“We have strict policies that govern what videos we allow ads to appear on, and videos that promote anti-vaccination content have been and remain a violation of our longstanding harmful or dangerous advertising policy,” the video-sharing site said in a statement to USA Today.
“We enforce these policies vigorously, and if we find a video that violates them we immediately take action and remove ads.”
Some parents opt not to vaccinate because of the discredited belief that vaccines are linked to autism. The Centers for Disease Control and Prevention said there’s no such link and that there are no ingredients in vaccines that could cause autism.
According to USA Today, Facebook is also considering making anti-vaccination content less visible on its platform, quoting a statement from the social media platform that it’s working with experts“"on additional changes that we'll be announcing soon.”
Source: NewsMax America
Amber Athey | White House Correspondent
The Washington Post ran an adulatory profile Thursday of the Media Matters researcher who dug up old shock jock radio tapes of Fox News host Tucker Carlson and minimized the left-wing organization’s influence on the media landscape.
Carlson, co-founder of The Daily Caller, argued on his Fox News show that he is a victim of “the great American outrage machine,” referring to the organized left-wing boycotts of his advertisers and the calls for him to be fired. WaPo, however, claimed Carlson believes he is the victim of the young woman who found the tapes and sought to compare Carlson’s relative influence to her.
“In reality, credit for the tapes’ publication is due to Peltz: a 20-something in her first adult job who lives in the basement of a D.C. house she rents with five other people, a few cats and a dog named Noodles,” WaPo’s Eli Rosenberg writes.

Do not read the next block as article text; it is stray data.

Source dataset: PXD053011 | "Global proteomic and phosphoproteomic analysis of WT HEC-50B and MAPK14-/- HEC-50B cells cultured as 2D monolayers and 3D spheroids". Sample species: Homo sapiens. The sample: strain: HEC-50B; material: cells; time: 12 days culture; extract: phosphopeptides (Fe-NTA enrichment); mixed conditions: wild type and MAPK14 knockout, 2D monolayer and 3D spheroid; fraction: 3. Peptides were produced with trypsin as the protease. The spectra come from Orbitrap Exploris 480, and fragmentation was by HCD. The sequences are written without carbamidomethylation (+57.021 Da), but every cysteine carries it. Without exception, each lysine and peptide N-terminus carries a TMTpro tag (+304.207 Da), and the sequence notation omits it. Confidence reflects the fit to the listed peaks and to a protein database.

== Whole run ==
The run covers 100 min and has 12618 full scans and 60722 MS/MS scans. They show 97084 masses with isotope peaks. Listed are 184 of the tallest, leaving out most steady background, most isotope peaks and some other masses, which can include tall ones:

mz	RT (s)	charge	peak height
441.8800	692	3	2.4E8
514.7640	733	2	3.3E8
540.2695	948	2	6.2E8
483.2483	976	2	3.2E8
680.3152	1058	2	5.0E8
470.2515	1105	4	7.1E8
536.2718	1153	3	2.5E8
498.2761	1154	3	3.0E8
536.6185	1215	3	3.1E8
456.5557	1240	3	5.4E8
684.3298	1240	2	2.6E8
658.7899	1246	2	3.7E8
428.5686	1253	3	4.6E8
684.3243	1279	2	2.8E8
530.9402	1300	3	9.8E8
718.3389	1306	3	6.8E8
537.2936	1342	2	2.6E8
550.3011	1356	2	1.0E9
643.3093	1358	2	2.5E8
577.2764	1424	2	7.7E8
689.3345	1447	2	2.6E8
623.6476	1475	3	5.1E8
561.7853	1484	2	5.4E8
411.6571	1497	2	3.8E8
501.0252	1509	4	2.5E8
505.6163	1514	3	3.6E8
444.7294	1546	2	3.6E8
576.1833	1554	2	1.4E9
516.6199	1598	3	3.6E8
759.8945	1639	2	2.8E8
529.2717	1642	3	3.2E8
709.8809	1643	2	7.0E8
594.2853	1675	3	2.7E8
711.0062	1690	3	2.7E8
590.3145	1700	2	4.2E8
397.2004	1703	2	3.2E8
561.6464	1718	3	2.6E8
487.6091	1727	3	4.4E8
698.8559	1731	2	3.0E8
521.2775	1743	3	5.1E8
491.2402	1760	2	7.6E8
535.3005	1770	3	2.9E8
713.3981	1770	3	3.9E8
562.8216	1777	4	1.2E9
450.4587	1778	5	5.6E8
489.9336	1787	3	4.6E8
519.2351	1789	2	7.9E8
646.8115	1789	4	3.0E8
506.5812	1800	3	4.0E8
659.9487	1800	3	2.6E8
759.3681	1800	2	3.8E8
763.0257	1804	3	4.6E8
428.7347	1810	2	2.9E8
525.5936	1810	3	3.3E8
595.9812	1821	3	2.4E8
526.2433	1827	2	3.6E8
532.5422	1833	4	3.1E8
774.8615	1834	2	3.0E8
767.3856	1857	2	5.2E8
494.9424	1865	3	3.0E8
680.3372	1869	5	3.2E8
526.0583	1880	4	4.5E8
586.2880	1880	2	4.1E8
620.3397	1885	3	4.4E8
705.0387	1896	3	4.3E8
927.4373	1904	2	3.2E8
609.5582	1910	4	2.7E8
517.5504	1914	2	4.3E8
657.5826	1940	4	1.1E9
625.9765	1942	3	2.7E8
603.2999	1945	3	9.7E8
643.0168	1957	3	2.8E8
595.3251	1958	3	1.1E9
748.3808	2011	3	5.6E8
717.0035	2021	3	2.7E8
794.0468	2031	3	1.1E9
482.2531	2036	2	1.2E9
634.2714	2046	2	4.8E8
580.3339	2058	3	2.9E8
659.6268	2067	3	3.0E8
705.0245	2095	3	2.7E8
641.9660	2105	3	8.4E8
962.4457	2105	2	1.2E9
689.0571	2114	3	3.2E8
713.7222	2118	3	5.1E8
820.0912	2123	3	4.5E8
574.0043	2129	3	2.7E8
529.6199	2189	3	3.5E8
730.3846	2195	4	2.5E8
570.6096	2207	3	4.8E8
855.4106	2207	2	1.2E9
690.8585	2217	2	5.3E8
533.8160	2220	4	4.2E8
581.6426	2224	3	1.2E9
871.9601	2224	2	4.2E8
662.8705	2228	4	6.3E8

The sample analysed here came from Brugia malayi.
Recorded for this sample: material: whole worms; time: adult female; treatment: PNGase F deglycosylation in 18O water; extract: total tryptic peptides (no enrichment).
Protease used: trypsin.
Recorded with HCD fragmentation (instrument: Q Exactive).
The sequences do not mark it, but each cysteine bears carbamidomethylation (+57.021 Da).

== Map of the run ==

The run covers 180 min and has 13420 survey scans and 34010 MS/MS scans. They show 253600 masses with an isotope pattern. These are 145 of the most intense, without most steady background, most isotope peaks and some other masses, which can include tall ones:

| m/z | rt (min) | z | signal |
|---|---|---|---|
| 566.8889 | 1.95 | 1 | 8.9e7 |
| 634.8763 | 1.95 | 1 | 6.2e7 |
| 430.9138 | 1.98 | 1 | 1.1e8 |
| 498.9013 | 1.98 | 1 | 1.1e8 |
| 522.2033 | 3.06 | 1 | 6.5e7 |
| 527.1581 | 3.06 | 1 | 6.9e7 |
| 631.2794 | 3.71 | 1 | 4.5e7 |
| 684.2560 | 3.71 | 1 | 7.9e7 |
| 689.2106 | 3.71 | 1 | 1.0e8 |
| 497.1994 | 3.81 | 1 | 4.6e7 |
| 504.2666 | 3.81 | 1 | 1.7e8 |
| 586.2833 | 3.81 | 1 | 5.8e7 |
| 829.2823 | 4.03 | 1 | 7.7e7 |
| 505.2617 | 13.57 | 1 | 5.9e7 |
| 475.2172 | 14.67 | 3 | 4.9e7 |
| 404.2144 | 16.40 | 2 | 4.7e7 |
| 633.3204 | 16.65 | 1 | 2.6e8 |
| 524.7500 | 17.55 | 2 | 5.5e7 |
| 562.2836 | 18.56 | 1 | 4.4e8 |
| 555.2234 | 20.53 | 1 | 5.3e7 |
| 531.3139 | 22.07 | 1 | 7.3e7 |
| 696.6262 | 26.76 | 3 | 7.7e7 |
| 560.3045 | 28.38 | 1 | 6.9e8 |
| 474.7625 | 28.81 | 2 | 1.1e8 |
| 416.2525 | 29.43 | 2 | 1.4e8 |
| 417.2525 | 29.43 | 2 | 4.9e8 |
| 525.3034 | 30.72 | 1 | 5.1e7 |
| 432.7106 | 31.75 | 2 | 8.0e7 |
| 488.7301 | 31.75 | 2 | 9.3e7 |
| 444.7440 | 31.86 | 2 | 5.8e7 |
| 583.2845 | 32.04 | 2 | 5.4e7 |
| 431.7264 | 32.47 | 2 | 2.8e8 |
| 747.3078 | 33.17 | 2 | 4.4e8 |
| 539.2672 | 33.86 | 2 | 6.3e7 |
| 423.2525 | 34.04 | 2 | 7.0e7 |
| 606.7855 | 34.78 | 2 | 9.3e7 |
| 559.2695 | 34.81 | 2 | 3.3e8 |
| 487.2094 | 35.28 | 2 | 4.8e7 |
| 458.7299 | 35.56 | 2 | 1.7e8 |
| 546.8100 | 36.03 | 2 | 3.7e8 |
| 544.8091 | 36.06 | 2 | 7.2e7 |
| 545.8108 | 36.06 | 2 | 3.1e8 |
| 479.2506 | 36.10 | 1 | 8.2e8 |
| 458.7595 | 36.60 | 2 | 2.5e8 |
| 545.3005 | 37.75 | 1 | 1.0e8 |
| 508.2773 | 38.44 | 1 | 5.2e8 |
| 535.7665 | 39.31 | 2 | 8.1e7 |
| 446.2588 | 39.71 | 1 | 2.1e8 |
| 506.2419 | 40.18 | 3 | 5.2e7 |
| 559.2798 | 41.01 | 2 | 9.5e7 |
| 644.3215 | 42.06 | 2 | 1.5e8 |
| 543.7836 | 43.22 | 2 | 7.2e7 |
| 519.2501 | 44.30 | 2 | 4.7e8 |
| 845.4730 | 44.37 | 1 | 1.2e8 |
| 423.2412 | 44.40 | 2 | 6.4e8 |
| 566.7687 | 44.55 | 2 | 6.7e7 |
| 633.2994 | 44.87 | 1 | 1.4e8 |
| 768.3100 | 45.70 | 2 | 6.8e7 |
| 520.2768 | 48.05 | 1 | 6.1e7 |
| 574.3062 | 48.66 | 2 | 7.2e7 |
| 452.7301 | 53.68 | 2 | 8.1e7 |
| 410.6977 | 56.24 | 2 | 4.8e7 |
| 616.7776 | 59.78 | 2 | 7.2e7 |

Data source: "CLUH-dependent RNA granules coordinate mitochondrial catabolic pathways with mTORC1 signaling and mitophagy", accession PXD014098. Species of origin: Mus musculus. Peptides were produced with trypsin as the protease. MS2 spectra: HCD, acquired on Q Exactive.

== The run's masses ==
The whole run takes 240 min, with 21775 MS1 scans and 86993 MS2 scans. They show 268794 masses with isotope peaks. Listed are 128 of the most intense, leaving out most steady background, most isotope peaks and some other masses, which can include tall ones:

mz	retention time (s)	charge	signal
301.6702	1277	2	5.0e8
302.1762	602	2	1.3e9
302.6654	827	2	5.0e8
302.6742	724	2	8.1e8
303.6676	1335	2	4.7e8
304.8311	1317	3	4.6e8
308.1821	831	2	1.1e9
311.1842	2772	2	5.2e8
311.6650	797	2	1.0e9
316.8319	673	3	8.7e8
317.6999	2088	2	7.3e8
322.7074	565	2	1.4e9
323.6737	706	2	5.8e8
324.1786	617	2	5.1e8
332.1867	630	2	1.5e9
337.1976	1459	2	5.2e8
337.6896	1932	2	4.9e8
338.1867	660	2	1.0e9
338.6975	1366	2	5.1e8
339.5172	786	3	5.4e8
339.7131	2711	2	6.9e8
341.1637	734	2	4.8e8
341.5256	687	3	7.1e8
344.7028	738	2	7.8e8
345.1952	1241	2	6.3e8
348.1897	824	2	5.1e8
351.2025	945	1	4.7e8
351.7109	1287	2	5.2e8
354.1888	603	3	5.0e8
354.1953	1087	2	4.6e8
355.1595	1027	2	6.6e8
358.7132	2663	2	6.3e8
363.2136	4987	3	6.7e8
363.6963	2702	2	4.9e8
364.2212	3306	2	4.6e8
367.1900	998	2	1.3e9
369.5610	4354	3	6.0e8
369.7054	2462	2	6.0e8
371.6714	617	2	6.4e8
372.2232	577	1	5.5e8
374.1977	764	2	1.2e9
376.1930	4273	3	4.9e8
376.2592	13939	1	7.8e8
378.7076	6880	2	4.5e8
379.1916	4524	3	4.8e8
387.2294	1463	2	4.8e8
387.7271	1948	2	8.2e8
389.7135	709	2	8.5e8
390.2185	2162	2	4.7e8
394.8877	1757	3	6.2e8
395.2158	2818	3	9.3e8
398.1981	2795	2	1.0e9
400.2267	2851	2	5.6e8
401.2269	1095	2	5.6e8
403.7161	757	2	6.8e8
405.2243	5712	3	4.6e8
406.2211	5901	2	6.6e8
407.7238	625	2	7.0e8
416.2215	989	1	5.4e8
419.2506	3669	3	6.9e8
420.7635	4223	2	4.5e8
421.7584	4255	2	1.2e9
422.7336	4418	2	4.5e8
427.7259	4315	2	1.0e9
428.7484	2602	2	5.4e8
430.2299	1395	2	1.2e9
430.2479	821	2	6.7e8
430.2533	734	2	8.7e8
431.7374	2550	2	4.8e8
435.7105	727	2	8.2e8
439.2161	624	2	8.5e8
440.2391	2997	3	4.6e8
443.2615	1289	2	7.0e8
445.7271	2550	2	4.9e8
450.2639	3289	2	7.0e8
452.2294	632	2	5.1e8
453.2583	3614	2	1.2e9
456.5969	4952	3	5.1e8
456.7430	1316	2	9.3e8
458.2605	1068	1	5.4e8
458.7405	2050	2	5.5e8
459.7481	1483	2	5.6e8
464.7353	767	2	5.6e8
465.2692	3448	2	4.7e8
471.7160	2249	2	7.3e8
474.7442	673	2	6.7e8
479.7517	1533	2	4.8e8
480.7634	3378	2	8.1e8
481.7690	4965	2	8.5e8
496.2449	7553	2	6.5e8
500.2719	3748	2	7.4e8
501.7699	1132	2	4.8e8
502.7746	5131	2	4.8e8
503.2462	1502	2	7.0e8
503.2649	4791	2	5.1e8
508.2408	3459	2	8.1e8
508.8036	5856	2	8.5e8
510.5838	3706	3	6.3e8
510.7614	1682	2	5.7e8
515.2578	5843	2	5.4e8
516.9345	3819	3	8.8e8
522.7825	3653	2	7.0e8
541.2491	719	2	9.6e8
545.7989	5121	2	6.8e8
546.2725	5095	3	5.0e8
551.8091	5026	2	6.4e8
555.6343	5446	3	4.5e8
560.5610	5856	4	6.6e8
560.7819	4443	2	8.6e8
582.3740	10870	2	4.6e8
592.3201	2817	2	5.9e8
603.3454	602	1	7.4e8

“I’m not like some high-power-wielding globalist,” Peltz told WaPo. “I’m this kid who’s been on the Internet my whole life and knows how to get around it.”
WaPo also responds to Carlson’s point that Media Matters is partially funded by left-wing billionaire George Soros, arguing that the organization has not been funded by Soros in “many years.” Soros last donated to Media Matters in 2014. Yet Carlson’s radio interviews, which took place between 2006 and 2011, are described by WaPo as his “recent past.”
In addition, WaPo takes issue with Carlson’s attacks on the Southern Poverty Law Center (SPLC), suggesting that the SPLC must be credible because it is “used widely by media organizations.” The SPLC, however, regularly identifies mainstream conservative persons and groups as bigots. In June 2018, SPLC paid out millions to a group because it falsely labeled the group founders as “anti-Muslim extremists.” (RELATED: Southern Poverty Law Center Pays Out Millions To Group It Falsely Labeled Bigoted)
WaPo completely glosses over The Daily Caller News Foundation’s publication of old blog posts from Media Matters President Angelo Carusone on Wednesday that contain offensive terms like “trannies,” “Japs,” and “Jewry.” Rosenberg allows Carusone to wave away the allegations of hypocrisy over his targeting of Carlson and accepts wholesale Carusone’s claim that his old posts were “intended as satire.”
WaPo writes that Carusone’s posts were a “parody” of right-wingers, but as the DCNF’s Peter Hasson explains in a Thursday article, Carusone’s explanation doesn’t match the larger tone of his blog, which frequently contained attacks on Republicans and promotions of left-wing political positions.
Source: The Daily Caller
NOW ON AIR
People visit a memorial site for victims of Friday’s shooting, in front of the Masjid Al Noor mosque in Christchurch, New Zealand March 18, 2019. REUTERS/Jorge Silva